Africa Seen Missing out on Clean Energy Investment
Country: SOUTH AFRICA
The Kyoto Protocol obliges 35 rich nations to cut greenhouse gases by 5 percent below 1990 levels by 2008-12, mostly through curbing the release of heat-trapping carbon dioxide.
An element of the treaty is the Clean Development Mechanism (CDM) which helps nations meet their reduction targets by funding green energy development in poor countries in exchange for carbon credits.
But of the more than 1,510 projects recorded by the United Nations since Kyoto came into force two years ago, Africa has only a small share -- 1.6 percent -- and most of them are in either Egypt or South Africa, according to UN figures.
Meanwhile, the fast-growing economies of India, Brazil and China combined represent 80 percent of the total number.
"Africa is more or less being bypassed (in the CDM). The key trigger is the overall investment climate," said Sami Kamel, a senior economist with the United Nations Environment Program.
He made the comments at The Clean Development Mechanism Africa 2007 conference in Johannesburg, which brings together government, business and environment experts to discuss novel ways to boost CDM's profile in Africa.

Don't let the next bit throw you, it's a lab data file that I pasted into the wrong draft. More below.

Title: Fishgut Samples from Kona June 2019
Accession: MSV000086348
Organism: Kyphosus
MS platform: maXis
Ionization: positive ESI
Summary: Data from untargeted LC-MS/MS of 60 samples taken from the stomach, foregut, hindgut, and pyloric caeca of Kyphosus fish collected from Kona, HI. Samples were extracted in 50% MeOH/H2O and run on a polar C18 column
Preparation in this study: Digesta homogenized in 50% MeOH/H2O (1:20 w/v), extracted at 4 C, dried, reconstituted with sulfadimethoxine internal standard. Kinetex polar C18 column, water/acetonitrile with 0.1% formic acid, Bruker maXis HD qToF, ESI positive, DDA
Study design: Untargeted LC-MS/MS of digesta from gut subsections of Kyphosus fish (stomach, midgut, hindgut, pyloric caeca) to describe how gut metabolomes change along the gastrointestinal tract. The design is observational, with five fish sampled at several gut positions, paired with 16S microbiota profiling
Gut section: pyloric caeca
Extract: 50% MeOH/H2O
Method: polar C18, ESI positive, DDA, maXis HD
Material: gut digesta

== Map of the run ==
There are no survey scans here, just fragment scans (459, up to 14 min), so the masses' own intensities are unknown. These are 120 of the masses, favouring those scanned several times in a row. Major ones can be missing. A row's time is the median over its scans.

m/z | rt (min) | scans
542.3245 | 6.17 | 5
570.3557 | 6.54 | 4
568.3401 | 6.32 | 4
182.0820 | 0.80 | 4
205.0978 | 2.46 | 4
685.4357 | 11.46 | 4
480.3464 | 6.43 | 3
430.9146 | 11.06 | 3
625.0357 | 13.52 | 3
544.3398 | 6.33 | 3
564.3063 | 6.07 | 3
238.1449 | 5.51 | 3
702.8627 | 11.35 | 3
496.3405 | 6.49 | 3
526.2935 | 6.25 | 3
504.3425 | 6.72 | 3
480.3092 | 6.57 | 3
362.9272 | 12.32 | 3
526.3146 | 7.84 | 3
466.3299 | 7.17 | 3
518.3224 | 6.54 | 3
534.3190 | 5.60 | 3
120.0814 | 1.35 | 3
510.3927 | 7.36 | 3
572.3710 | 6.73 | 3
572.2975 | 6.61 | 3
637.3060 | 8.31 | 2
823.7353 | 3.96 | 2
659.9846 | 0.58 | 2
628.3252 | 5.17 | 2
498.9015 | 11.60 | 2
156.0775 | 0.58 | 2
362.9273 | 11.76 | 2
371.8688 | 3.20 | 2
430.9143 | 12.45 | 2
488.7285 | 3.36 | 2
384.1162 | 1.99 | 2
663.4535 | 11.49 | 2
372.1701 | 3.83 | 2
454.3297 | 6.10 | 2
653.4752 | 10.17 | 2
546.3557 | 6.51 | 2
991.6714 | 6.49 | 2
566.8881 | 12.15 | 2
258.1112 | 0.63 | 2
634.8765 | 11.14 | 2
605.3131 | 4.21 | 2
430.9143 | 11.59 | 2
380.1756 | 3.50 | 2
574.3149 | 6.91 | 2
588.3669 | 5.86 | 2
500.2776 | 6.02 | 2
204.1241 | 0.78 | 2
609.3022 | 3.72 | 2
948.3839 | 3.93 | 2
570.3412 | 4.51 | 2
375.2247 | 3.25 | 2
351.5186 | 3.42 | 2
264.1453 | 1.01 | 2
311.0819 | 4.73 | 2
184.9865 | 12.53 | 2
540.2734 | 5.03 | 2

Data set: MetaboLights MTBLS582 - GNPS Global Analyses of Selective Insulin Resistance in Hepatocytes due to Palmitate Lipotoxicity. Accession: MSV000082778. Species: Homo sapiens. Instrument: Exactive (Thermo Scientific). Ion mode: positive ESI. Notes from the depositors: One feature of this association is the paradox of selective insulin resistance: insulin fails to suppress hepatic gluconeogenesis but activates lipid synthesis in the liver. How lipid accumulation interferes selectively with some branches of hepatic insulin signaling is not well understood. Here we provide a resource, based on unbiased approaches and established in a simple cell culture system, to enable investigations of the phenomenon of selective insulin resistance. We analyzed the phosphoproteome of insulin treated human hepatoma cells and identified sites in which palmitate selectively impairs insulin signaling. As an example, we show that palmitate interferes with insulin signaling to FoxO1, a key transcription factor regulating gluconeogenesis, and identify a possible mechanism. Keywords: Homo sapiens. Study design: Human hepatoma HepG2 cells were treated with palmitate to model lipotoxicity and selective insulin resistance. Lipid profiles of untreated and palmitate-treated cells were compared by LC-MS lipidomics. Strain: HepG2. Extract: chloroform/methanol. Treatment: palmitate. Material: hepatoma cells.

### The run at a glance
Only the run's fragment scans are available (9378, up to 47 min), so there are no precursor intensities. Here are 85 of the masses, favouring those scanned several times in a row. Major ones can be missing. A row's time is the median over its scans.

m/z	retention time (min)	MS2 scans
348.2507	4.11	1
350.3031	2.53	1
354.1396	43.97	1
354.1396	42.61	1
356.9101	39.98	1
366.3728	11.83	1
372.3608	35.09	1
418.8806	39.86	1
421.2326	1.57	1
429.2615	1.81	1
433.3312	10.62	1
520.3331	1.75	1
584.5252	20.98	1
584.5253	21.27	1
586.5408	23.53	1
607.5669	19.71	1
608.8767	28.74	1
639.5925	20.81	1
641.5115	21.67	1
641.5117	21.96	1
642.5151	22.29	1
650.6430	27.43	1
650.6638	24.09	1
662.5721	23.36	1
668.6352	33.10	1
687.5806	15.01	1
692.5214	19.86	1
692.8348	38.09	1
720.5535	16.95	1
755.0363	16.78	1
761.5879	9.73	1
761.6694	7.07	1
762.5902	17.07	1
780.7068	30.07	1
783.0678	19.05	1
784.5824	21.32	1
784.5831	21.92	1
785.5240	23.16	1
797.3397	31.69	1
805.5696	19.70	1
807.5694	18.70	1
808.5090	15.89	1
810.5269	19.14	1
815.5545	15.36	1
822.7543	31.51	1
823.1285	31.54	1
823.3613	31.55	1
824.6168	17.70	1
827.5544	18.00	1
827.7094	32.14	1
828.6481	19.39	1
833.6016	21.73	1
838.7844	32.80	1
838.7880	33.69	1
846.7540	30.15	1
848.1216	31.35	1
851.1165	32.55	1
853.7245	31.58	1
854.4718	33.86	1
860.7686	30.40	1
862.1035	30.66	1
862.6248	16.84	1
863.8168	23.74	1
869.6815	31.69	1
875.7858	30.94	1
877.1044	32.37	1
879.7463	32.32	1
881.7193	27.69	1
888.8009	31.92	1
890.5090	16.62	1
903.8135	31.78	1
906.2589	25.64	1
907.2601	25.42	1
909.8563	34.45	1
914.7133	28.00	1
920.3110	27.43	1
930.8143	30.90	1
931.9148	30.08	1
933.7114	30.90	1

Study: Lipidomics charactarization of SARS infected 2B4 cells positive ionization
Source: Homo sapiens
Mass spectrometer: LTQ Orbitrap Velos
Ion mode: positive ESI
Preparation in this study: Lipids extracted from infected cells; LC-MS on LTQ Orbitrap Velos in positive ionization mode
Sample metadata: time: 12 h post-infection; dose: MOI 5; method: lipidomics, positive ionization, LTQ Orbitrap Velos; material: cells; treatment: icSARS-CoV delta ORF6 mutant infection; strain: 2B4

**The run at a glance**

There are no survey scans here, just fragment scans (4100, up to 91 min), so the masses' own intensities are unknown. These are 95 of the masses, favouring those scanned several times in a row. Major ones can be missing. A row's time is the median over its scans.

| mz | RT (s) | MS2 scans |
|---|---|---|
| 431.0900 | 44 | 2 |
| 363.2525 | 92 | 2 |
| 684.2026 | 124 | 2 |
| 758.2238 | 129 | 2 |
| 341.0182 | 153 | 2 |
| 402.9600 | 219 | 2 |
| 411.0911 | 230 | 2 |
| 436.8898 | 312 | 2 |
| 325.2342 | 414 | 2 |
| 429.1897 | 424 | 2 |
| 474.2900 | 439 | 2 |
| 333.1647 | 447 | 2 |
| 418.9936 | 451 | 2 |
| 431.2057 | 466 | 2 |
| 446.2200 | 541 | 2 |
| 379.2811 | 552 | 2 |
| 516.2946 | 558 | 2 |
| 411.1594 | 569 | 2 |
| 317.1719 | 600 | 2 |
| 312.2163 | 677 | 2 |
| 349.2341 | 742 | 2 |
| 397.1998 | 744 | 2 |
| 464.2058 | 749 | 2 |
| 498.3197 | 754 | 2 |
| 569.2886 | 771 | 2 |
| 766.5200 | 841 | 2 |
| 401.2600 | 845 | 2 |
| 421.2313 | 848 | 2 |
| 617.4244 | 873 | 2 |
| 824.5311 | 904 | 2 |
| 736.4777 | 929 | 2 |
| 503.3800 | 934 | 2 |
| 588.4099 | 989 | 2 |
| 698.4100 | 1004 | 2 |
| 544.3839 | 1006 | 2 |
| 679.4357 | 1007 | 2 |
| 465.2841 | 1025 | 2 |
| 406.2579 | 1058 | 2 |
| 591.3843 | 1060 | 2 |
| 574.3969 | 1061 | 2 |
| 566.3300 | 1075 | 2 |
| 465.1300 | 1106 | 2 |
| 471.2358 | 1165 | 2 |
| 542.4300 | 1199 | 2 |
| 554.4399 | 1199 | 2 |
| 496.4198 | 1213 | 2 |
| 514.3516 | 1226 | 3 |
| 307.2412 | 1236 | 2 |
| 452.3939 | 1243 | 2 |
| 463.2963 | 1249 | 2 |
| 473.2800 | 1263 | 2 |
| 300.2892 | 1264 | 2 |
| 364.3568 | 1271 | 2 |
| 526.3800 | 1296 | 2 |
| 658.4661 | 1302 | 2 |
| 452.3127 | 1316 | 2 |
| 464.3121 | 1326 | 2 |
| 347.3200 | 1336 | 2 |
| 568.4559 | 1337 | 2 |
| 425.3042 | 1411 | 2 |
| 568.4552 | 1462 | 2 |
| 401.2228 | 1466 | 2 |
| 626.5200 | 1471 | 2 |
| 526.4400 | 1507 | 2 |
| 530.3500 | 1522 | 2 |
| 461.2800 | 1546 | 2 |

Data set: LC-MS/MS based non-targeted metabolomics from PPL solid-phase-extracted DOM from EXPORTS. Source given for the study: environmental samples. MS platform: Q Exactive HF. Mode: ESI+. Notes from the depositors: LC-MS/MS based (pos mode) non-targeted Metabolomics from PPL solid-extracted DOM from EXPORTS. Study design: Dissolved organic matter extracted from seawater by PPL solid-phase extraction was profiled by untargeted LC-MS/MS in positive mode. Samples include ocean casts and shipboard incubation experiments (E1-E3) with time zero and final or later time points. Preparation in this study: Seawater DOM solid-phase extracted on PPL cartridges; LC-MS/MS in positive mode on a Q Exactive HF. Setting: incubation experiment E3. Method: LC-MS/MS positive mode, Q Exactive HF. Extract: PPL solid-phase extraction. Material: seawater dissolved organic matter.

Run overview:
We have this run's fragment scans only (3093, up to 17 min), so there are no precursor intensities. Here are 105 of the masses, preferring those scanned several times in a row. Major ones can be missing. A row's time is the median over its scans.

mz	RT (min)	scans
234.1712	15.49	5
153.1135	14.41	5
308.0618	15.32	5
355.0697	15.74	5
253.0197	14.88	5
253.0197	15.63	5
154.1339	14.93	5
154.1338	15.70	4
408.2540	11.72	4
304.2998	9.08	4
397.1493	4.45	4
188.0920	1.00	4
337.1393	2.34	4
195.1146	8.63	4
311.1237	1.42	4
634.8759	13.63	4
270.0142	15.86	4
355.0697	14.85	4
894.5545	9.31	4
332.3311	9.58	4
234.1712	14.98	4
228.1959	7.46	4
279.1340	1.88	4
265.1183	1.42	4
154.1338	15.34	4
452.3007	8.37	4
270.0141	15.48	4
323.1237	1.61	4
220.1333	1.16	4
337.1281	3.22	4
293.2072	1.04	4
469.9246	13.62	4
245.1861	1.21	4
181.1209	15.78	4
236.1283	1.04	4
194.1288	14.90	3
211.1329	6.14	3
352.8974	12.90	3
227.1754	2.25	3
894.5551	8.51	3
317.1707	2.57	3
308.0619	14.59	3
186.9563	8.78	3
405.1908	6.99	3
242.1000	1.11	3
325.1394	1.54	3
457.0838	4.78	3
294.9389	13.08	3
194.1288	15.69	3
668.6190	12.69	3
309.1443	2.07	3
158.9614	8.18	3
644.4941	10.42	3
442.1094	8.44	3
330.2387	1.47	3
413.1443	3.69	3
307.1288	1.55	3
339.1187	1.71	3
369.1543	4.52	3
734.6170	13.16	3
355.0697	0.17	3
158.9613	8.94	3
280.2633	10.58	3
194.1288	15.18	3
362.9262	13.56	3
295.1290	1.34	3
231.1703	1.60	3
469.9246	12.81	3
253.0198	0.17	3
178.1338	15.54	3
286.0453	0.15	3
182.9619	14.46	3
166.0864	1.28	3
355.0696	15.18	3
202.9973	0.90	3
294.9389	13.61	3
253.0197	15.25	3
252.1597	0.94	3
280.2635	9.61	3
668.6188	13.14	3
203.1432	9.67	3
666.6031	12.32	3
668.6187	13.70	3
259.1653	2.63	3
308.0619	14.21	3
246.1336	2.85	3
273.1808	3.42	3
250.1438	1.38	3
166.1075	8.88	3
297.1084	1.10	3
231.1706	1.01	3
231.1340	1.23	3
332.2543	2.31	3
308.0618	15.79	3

Climate experts predict rising world temperatures will increasingly spell catastrophe for millions of poor and vulnerable people in Africa, causing extreme weather patterns, disease, famine and other environment-related disasters.
While the impoverished continent contributes the tiniest portion of harmful global emissions it may be the hardest hit by the effects of climate change, scientists say.
Analysts say a deterrent for investors is that many African countries have undeveloped industrial sectors so they have comparatively limited opportunities to reduce emissions.
But South African paper producer Sappi is optimistic about a plan to fire up a boiler in the next few weeks that was recently converted to biomass energy from coal under the CDM initiative.
It expects to recover its 27 million rand (US$3.7 million) start-up cost and sees revenue potential in trading pollution permits.
"This is a small scale project but we have more in the pipeline," said Grant Little, Sappi's corporate CDM leader.
"For us it was a business decision that made sense."
The booming CDM trade could reach US$100 billion annually by 2050, according to the United Nations Framework Convention on Climate Change. But much depends on whether governments can agree on a new emissions ceiling when Kyoto expires by 2012.